Pamela's Products held the answer to my gf Christmas wish! Her website has a recipe that uses Pamela's Gluten-Free Bread Mix to create a gingerbread house! And it even included templates for the house! Before work one morning, I quickly mixed together my dough, using Crisco as my butter, and refrigerated it.
When I came home, I laid out some parchment covered cutting boards and got to work. Since I don't have wooden bars for consistent dough rolling (this is on my Christmas list, Santa!), I laid down two square chopsticks and was mindful of where they started to taper down. I cut out the templates with scissors and then gently placed them on top of the dough to cut out the shapes with a dough cutter/scraper.
Only problem was the paper was sticking to the dough! Since these were rolled out on parchment paper, I simply picked up the paper and flipped the dough over onto my parchment paper covered cookie sheets. Voila! Problem solved! The nice, smooth side was face up. The dough gave me just enough for the house and three small gingerbread trees. Before cooking my house, I used some stencils that my mom and I found (unopened) in her kitchen (similar to these) and drew out the shapes I wanted to draw in an attempt to minimize any free-handing the cake needed.
The pieces ended up baking for about 20-22 minutes. When they came out of the oven, there were several bumps in the dough. I've never done proper gluten free cookie cutter cookies so I don't know if this is normal, the dough, or me. The lumps are barely detectable now that the house has some distracting decorations on it.

This year, no glue gun was needed to put this house together! I made Royal Icing from Wilton's website (naturally dairy free) and used almost a dozen tips and three colors (white, red, and green) to decorate my house. I had a lot of fun putting this house together this year. The stress was off and I was in my element decorating with swirls and flourishes. Having the stencils imprinted with the designs helped immensely! All of the decorations were made from royal icing, so I had no additional labels to read. Wilton has been great about responding to my e-mailed requests about their products being gluten and dairy free - I know my colors are all safe for me!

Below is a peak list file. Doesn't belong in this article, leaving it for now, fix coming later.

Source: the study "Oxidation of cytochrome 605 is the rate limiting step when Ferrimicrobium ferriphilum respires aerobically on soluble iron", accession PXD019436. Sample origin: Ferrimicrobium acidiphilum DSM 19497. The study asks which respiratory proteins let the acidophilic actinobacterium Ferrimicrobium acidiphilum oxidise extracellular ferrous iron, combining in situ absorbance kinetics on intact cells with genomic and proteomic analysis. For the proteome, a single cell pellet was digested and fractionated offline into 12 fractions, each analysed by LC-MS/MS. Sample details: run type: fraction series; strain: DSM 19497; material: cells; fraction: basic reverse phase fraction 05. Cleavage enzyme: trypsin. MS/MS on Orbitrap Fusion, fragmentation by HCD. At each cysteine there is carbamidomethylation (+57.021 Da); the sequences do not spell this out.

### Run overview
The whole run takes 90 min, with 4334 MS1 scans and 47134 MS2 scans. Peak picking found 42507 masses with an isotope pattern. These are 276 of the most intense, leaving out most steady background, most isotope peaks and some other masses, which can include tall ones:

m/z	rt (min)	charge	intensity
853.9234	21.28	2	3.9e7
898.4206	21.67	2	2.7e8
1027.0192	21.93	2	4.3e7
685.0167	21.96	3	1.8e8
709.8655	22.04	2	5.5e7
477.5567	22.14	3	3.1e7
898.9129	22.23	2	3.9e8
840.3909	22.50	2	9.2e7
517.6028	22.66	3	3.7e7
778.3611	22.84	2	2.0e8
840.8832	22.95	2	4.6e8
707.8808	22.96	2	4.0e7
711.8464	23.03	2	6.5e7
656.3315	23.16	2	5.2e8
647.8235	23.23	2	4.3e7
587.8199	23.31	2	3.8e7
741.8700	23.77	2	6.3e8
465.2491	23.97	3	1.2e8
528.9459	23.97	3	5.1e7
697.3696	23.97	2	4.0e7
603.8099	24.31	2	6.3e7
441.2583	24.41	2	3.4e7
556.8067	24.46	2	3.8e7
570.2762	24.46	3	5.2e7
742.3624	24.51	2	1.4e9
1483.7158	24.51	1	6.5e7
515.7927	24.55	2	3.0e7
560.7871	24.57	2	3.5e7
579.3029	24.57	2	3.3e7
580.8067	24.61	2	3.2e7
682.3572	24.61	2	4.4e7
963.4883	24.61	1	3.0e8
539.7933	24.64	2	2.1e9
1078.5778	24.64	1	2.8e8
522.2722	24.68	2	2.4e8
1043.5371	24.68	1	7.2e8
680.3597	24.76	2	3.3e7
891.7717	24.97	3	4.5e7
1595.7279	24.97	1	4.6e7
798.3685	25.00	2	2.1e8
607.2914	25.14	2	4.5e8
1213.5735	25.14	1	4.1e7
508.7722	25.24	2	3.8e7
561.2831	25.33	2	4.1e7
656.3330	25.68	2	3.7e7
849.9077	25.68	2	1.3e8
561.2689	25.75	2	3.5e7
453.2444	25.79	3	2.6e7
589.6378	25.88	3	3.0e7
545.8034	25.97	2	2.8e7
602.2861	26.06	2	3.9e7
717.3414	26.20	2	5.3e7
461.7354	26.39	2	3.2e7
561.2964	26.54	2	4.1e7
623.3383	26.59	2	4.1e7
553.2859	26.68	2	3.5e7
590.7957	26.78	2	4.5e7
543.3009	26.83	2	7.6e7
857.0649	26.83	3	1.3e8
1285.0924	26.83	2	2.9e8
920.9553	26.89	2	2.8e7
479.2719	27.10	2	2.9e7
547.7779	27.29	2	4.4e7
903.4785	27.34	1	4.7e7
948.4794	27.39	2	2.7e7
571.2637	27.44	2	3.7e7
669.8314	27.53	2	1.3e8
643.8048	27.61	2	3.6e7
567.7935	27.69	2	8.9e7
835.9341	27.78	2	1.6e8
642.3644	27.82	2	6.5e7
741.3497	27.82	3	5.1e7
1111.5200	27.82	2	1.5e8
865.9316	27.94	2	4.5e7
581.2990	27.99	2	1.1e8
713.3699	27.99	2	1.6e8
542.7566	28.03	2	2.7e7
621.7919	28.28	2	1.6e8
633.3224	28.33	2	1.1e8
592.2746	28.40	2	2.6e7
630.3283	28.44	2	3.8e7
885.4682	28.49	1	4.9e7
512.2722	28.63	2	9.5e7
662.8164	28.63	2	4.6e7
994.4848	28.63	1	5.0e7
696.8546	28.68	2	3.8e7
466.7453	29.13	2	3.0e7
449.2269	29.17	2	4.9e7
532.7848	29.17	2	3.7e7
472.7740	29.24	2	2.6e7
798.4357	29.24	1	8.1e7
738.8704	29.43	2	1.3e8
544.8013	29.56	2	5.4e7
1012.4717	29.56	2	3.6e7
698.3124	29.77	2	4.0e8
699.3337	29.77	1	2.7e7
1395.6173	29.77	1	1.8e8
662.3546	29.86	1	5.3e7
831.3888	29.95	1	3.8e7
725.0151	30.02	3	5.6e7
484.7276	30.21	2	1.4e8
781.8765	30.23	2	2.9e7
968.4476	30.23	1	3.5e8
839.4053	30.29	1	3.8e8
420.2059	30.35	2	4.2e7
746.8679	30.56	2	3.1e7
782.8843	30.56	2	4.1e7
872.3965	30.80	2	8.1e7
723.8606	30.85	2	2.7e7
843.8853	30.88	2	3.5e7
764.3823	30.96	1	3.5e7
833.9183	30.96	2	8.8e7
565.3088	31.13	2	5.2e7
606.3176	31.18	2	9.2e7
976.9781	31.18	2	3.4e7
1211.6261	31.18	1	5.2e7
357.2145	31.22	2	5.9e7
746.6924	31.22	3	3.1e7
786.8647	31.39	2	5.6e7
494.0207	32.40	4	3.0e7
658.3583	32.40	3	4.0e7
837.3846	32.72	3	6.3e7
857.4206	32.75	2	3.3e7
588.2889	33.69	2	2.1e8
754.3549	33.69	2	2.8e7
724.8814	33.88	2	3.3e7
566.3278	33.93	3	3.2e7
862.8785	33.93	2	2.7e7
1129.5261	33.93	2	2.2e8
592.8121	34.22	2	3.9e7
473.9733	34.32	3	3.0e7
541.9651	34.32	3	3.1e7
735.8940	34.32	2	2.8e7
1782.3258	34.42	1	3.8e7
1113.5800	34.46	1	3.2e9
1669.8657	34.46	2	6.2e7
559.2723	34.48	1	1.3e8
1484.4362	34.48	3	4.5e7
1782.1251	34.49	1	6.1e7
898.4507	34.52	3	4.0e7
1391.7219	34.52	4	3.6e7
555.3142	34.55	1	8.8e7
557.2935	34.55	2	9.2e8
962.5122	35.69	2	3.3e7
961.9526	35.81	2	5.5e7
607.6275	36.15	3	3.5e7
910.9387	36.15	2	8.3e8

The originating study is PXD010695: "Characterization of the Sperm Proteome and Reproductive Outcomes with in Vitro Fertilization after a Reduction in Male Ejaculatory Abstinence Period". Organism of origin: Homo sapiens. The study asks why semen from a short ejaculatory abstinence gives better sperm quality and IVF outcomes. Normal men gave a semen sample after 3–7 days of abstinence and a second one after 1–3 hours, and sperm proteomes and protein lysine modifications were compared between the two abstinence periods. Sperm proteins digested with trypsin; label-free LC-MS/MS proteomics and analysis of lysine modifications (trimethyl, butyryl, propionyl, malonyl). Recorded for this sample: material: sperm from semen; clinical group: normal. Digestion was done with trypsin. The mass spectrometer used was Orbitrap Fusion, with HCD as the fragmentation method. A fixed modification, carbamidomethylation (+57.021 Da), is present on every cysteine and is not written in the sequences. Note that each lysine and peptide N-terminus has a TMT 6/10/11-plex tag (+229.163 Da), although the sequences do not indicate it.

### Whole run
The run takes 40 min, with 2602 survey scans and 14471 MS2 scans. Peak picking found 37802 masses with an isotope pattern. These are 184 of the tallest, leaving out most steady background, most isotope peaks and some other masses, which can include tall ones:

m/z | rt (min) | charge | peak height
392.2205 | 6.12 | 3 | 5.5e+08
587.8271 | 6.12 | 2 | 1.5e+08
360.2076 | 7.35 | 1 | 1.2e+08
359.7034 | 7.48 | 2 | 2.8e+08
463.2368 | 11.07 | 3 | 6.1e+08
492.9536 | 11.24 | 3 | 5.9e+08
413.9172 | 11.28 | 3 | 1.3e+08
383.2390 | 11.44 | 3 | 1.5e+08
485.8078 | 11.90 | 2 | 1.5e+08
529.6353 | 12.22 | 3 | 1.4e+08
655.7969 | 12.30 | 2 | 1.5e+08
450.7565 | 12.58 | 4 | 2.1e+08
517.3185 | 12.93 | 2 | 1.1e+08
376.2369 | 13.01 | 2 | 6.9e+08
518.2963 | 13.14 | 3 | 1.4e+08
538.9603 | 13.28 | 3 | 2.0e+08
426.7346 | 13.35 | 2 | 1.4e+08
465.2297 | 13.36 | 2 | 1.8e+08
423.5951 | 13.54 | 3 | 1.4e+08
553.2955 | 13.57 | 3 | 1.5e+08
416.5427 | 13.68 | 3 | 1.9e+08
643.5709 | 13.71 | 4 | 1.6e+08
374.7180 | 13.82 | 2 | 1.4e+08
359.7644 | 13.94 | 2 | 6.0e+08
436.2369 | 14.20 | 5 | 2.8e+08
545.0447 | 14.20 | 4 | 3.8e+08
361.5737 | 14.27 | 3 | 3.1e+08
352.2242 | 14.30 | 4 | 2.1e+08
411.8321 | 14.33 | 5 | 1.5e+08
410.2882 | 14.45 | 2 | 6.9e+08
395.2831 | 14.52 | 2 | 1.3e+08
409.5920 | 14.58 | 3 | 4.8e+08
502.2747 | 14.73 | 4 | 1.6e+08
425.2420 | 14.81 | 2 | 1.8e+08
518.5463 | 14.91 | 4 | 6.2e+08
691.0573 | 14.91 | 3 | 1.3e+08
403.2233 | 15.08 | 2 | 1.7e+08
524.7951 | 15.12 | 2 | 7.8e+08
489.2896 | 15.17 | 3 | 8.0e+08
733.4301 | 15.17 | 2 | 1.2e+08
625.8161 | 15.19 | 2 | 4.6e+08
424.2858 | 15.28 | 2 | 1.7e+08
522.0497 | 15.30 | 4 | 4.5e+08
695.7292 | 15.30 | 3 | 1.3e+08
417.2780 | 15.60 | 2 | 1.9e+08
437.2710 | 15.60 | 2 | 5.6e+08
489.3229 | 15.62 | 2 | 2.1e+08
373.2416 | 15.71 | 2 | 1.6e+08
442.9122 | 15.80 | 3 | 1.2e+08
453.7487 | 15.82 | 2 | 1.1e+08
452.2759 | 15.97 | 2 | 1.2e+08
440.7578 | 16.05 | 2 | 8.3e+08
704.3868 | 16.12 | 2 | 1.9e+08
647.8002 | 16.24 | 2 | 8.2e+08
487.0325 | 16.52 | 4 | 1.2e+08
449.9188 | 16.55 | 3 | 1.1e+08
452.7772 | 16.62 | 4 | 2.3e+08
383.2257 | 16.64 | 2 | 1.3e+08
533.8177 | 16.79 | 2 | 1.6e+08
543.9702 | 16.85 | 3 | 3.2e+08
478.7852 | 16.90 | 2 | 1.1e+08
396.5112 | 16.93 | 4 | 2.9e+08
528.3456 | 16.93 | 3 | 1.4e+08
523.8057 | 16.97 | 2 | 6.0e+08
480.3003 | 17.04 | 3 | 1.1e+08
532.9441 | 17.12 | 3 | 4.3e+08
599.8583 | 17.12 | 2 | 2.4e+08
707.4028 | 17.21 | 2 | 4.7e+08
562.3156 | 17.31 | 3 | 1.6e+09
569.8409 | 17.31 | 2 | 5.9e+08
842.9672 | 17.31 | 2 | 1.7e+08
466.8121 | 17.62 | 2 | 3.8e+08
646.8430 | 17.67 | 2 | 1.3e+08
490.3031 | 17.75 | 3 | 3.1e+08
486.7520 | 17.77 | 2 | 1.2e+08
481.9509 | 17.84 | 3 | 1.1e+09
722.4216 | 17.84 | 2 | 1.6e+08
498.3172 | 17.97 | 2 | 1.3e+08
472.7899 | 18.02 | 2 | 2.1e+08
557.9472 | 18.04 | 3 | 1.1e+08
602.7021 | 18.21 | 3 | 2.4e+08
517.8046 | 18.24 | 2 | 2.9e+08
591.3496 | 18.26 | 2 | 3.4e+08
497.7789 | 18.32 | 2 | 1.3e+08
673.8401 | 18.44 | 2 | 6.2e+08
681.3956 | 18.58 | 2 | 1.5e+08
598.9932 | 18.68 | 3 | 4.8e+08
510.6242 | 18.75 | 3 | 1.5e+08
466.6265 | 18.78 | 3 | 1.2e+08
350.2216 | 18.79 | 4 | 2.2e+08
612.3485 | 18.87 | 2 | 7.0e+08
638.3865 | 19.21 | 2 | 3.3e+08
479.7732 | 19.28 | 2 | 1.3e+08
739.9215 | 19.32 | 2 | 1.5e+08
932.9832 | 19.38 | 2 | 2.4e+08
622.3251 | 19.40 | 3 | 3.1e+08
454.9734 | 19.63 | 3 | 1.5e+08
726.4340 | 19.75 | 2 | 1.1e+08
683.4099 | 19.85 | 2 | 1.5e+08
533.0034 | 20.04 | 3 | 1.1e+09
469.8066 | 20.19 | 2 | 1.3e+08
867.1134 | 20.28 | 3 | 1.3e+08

Are you building a gingerbread house this year? Will yours be gluten free or gluten full?

Sunday, December 4, 2011

Day-After-Thanksgiving Pizza!

I'm not one for a turkey sandwich for leftovers. This year, I used Katz's gluten free, dairy free, nut free pizza crusts, loaded them with Libby's pumpkin, some turkey, corn, and a dollop of cranberry sauce and called it a Day-After-Thanksgiving Pizza!

My mom questioned my judgment (and why I was taking pictures of my food), but this was surprisingly delicious! All of the turkey-day favorites in a new form! The pizza crust held up nicely under the weight of my toppings, but I ended up eating it more like a pita than a pizza.

Katz products are made in a gluten free, dairy free, nut free facility. I've sampled several of their products and enjoy their offerings. And I LOVE that I can grab any of their products (and there are lots) without worrying about my restrictions!

How do you eat your Thanksgiving leftovers?